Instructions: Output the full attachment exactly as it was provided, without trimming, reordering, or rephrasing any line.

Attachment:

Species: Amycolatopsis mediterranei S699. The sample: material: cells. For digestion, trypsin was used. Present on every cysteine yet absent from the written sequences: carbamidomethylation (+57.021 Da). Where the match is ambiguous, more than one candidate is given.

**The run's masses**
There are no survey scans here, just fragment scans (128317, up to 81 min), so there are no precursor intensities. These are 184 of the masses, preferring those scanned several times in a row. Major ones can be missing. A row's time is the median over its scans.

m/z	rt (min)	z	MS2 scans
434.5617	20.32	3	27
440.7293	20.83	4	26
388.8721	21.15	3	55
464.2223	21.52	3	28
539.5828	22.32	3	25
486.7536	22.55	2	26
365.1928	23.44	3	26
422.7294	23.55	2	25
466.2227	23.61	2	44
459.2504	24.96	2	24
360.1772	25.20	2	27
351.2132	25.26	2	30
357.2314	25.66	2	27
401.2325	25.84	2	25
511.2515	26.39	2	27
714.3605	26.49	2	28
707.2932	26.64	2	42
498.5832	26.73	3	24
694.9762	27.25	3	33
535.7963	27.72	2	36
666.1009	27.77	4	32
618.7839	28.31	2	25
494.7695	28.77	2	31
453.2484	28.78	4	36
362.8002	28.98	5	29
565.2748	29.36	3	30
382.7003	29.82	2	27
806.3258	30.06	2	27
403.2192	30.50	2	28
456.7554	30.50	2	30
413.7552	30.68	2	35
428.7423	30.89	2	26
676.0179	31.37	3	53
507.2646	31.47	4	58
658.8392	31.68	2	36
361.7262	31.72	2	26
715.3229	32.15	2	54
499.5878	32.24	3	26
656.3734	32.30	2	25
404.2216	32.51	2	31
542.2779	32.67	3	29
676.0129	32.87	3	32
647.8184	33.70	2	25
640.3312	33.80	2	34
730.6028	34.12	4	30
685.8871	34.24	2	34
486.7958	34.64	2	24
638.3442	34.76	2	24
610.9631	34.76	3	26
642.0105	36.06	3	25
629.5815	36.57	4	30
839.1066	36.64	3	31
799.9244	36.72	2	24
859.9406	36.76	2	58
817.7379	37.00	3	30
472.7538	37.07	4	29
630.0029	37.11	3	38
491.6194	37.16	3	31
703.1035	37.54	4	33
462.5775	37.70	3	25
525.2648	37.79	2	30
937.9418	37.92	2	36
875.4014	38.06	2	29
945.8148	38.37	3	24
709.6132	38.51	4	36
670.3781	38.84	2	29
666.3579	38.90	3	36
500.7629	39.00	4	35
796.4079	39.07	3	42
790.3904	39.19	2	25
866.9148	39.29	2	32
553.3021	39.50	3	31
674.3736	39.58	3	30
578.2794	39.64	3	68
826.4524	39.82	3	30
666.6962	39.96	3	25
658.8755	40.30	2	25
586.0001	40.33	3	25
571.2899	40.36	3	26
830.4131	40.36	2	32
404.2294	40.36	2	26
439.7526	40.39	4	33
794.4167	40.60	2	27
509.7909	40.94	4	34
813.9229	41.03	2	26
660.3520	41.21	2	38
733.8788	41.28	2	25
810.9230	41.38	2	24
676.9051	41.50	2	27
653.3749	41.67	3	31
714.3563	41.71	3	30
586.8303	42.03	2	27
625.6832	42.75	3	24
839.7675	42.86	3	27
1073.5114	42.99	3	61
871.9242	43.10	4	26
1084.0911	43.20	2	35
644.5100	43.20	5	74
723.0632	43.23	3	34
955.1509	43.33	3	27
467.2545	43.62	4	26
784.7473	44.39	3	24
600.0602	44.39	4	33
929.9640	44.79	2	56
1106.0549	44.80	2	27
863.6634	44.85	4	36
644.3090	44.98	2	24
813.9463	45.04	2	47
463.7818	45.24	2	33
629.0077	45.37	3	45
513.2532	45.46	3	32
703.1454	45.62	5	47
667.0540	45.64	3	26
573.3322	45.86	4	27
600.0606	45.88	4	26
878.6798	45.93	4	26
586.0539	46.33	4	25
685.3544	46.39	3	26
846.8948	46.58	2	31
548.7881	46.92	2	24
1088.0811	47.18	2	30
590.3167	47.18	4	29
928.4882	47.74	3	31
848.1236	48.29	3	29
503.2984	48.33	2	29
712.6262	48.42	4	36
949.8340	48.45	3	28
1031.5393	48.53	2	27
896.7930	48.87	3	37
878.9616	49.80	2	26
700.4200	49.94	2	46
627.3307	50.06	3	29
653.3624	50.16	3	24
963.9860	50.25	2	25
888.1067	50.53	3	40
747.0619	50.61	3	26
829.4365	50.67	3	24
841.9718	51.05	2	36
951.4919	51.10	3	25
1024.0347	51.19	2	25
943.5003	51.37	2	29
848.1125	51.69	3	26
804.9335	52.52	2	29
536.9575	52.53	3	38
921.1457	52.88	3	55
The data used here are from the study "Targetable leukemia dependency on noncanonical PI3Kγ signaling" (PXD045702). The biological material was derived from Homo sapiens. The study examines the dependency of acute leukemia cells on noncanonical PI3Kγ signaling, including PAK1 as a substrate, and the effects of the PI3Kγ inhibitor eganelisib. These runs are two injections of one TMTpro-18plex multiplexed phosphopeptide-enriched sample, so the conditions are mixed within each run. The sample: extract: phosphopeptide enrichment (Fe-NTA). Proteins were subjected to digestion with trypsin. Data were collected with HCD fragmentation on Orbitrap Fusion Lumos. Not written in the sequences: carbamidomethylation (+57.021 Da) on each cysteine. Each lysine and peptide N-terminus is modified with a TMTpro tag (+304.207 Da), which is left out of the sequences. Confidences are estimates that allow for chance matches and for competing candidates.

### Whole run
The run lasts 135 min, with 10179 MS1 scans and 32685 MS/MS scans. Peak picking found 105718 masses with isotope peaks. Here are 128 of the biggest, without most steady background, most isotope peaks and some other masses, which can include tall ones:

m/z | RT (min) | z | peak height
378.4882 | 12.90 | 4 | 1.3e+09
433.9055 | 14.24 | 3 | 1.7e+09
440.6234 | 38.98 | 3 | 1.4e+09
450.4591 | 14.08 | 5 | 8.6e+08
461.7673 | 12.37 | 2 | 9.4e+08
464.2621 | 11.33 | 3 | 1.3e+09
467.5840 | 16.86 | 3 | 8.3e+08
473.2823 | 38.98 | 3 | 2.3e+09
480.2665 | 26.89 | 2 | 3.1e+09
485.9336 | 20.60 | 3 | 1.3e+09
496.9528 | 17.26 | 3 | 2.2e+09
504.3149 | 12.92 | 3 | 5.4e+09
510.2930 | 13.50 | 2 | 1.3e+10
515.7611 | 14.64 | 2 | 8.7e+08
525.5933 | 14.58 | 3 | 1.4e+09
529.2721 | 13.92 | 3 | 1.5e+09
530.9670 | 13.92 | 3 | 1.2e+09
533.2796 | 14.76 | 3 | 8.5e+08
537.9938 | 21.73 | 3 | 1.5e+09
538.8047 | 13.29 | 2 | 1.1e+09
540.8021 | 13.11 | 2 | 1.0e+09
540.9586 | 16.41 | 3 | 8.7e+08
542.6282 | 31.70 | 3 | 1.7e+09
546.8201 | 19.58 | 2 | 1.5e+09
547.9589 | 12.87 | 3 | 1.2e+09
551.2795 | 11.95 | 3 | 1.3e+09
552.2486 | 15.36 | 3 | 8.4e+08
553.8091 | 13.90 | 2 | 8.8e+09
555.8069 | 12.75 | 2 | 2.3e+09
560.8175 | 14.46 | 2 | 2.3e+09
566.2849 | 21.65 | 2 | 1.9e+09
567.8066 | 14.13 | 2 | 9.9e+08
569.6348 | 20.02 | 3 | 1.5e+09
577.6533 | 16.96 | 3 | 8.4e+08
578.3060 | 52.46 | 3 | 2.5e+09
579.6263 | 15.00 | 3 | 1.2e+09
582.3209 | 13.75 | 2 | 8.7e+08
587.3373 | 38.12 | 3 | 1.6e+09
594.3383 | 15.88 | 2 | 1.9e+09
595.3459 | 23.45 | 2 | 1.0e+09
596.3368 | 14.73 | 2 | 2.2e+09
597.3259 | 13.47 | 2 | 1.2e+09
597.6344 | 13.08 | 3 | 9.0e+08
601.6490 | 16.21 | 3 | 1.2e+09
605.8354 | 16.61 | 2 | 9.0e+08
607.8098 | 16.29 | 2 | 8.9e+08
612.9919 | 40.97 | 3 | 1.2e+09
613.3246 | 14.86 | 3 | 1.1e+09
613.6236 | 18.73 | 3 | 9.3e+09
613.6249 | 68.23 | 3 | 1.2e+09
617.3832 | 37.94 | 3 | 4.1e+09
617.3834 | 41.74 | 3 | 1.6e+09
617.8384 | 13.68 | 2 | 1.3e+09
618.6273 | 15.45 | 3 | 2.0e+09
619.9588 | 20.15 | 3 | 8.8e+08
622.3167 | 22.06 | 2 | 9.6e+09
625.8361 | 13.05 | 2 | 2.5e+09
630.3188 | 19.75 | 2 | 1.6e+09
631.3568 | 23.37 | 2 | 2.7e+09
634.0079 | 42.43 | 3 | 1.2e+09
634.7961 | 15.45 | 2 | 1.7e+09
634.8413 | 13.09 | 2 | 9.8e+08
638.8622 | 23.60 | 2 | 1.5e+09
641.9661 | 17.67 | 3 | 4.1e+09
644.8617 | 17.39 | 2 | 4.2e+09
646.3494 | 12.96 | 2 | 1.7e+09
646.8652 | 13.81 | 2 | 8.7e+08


Species: Amycolatopsis mediterranei S699. The sample: material: cells. For digestion, trypsin was used. Present on every cysteine yet absent from the written sequences: carbamidomethylation (+57.021 Da). Where the match is ambiguous, more than one candidate is given.

**The run's masses**
There are no survey scans here, just fragment scans (128317, up to 81 min), so there are no precursor intensities. These are 184 of the masses, preferring those scanned several times in a row. Major ones can be missing. A row's time is the median over its scans.

m/z	rt (min)	z	MS2 scans
434.5617	20.32	3	27
440.7293	20.83	4	26
388.8721	21.15	3	55
464.2223	21.52	3	28
539.5828	22.32	3	25
486.7536	22.55	2	26
365.1928	23.44	3	26
422.7294	23.55	2	25
466.2227	23.61	2	44
459.2504	24.96	2	24
360.1772	25.20	2	27
351.2132	25.26	2	30
357.2314	25.66	2	27
401.2325	25.84	2	25
511.2515	26.39	2	27
714.3605	26.49	2	28
707.2932	26.64	2	42
498.5832	26.73	3	24
694.9762	27.25	3	33
535.7963	27.72	2	36
666.1009	27.77	4	32
618.7839	28.31	2	25
494.7695	28.77	2	31
453.2484	28.78	4	36
362.8002	28.98	5	29
565.2748	29.36	3	30
382.7003	29.82	2	27
806.3258	30.06	2	27
403.2192	30.50	2	28
456.7554	30.50	2	30
413.7552	30.68	2	35
428.7423	30.89	2	26
676.0179	31.37	3	53
507.2646	31.47	4	58
658.8392	31.68	2	36
361.7262	31.72	2	26
715.3229	32.15	2	54
499.5878	32.24	3	26
656.3734	32.30	2	25
404.2216	32.51	2	31
542.2779	32.67	3	29
676.0129	32.87	3	32
647.8184	33.70	2	25
640.3312	33.80	2	34
730.6028	34.12	4	30
685.8871	34.24	2	34
486.7958	34.64	2	24
638.3442	34.76	2	24
610.9631	34.76	3	26
642.0105	36.06	3	25
629.5815	36.57	4	30
839.1066	36.64	3	31
799.9244	36.72	2	24
859.9406	36.76	2	58
817.7379	37.00	3	30
472.7538	37.07	4	29
630.0029	37.11	3	38
491.6194	37.16	3	31
703.1035	37.54	4	33
462.5775	37.70	3	25
525.2648	37.79	2	30
937.9418	37.92	2	36
875.4014	38.06	2	29
945.8148	38.37	3	24
709.6132	38.51	4	36
670.3781	38.84	2	29
666.3579	38.90	3	36
500.7629	39.00	4	35
796.4079	39.07	3	42
790.3904	39.19	2	25
866.9148	39.29	2	32
553.3021	39.50	3	31
674.3736	39.58	3	30
578.2794	39.64	3	68
826.4524	39.82	3	30
666.6962	39.96	3	25
658.8755	40.30	2	25
586.0001	40.33	3	25
571.2899	40.36	3	26
830.4131	40.36	2	32
404.2294	40.36	2	26
439.7526	40.39	4	33
794.4167	40.60	2	27
509.7909	40.94	4	34
813.9229	41.03	2	26
660.3520	41.21	2	38
733.8788	41.28	2	25
810.9230	41.38	2	24
676.9051	41.50	2	27
653.3749	41.67	3	31
714.3563	41.71	3	30
586.8303	42.03	2	27
625.6832	42.75	3	24
839.7675	42.86	3	27
1073.5114	42.99	3	61
871.9242	43.10	4	26
1084.0911	43.20	2	35
644.5100	43.20	5	74
723.0632	43.23	3	34
955.1509	43.33	3	27
467.2545	43.62	4	26
784.7473	44.39	3	24
600.0602	44.39	4	33
929.9640	44.79	2	56
1106.0549	44.80	2	27
863.6634	44.85	4	36
644.3090	44.98	2	24
813.9463	45.04	2	47
463.7818	45.24	2	33
629.0077	45.37	3	45
513.2532	45.46	3	32
703.1454	45.62	5	47
667.0540	45.64	3	26
573.3322	45.86	4	27
600.0606	45.88	4	26
878.6798	45.93	4	26
586.0539	46.33	4	25
685.3544	46.39	3	26
846.8948	46.58	2	31
548.7881	46.92	2	24
1088.0811	47.18	2	30
590.3167	47.18	4	29
928.4882	47.74	3	31
848.1236	48.29	3	29
503.2984	48.33	2	29
712.6262	48.42	4	36
949.8340	48.45	3	28
1031.5393	48.53	2	27
896.7930	48.87	3	37
878.9616	49.80	2	26
700.4200	49.94	2	46
627.3307	50.06	3	29
653.3624	50.16	3	24
963.9860	50.25	2	25
888.1067	50.53	3	40
747.0619	50.61	3	26
829.4365	50.67	3	24
841.9718	51.05	2	36
951.4919	51.10	3	25
1024.0347	51.19	2	25
943.5003	51.37	2	29
848.1125	51.69	3	26
804.9335	52.52	2	29
536.9575	52.53	3	38
921.1457	52.88	3	55
The data used here are from the study "Targetable leukemia dependency on noncanonical PI3Kγ signaling" (PXD045702). The biological material was derived from Homo sapiens. The study examines the dependency of acute leukemia cells on noncanonical PI3Kγ signaling, including PAK1 as a substrate, and the effects of the PI3Kγ inhibitor eganelisib. These runs are two injections of one TMTpro-18plex multiplexed phosphopeptide-enriched sample, so the conditions are mixed within each run. The sample: extract: phosphopeptide enrichment (Fe-NTA). Proteins were subjected to digestion with trypsin. Data were collected with HCD fragmentation on Orbitrap Fusion Lumos. Not written in the sequences: carbamidomethylation (+57.021 Da) on each cysteine. Each lysine and peptide N-terminus is modified with a TMTpro tag (+304.207 Da), which is left out of the sequences. Confidences are estimates that allow for chance matches and for competing candidates.

### Whole run
The run lasts 135 min, with 10179 MS1 scans and 32685 MS/MS scans. Peak picking found 105718 masses with isotope peaks. Here are 128 of the biggest, without most steady background, most isotope peaks and some other masses, which can include tall ones:

m/z | RT (min) | z | peak height
378.4882 | 12.90 | 4 | 1.3e+09
433.9055 | 14.24 | 3 | 1.7e+09
440.6234 | 38.98 | 3 | 1.4e+09
450.4591 | 14.08 | 5 | 8.6e+08
461.7673 | 12.37 | 2 | 9.4e+08
464.2621 | 11.33 | 3 | 1.3e+09
467.5840 | 16.86 | 3 | 8.3e+08
473.2823 | 38.98 | 3 | 2.3e+09
480.2665 | 26.89 | 2 | 3.1e+09
485.9336 | 20.60 | 3 | 1.3e+09
496.9528 | 17.26 | 3 | 2.2e+09
504.3149 | 12.92 | 3 | 5.4e+09
510.2930 | 13.50 | 2 | 1.3e+10
515.7611 | 14.64 | 2 | 8.7e+08
525.5933 | 14.58 | 3 | 1.4e+09
529.2721 | 13.92 | 3 | 1.5e+09
530.9670 | 13.92 | 3 | 1.2e+09
533.2796 | 14.76 | 3 | 8.5e+08
537.9938 | 21.73 | 3 | 1.5e+09
538.8047 | 13.29 | 2 | 1.1e+09
540.8021 | 13.11 | 2 | 1.0e+09
540.9586 | 16.41 | 3 | 8.7e+08
542.6282 | 31.70 | 3 | 1.7e+09
546.8201 | 19.58 | 2 | 1.5e+09
547.9589 | 12.87 | 3 | 1.2e+09
551.2795 | 11.95 | 3 | 1.3e+09
552.2486 | 15.36 | 3 | 8.4e+08
553.8091 | 13.90 | 2 | 8.8e+09
555.8069 | 12.75 | 2 | 2.3e+09
560.8175 | 14.46 | 2 | 2.3e+09
566.2849 | 21.65 | 2 | 1.9e+09
567.8066 | 14.13 | 2 | 9.9e+08
569.6348 | 20.02 | 3 | 1.5e+09
577.6533 | 16.96 | 3 | 8.4e+08
578.3060 | 52.46 | 3 | 2.5e+09
579.6263 | 15.00 | 3 | 1.2e+09
582.3209 | 13.75 | 2 | 8.7e+08
587.3373 | 38.12 | 3 | 1.6e+09
594.3383 | 15.88 | 2 | 1.9e+09
595.3459 | 23.45 | 2 | 1.0e+09
596.3368 | 14.73 | 2 | 2.2e+09
597.3259 | 13.47 | 2 | 1.2e+09
597.6344 | 13.08 | 3 | 9.0e+08
601.6490 | 16.21 | 3 | 1.2e+09
605.8354 | 16.61 | 2 | 9.0e+08
607.8098 | 16.29 | 2 | 8.9e+08
612.9919 | 40.97 | 3 | 1.2e+09
613.3246 | 14.86 | 3 | 1.1e+09
613.6236 | 18.73 | 3 | 9.3e+09
613.6249 | 68.23 | 3 | 1.2e+09
617.3832 | 37.94 | 3 | 4.1e+09
617.3834 | 41.74 | 3 | 1.6e+09
617.8384 | 13.68 | 2 | 1.3e+09
618.6273 | 15.45 | 3 | 2.0e+09
619.9588 | 20.15 | 3 | 8.8e+08
622.3167 | 22.06 | 2 | 9.6e+09
625.8361 | 13.05 | 2 | 2.5e+09
630.3188 | 19.75 | 2 | 1.6e+09
631.3568 | 23.37 | 2 | 2.7e+09
634.0079 | 42.43 | 3 | 1.2e+09
634.7961 | 15.45 | 2 | 1.7e+09
634.8413 | 13.09 | 2 | 9.8e+08
638.8622 | 23.60 | 2 | 1.5e+09
641.9661 | 17.67 | 3 | 4.1e+09
644.8617 | 17.39 | 2 | 4.2e+09
646.3494 | 12.96 | 2 | 1.7e+09
646.8652 | 13.81 | 2 | 8.7e+08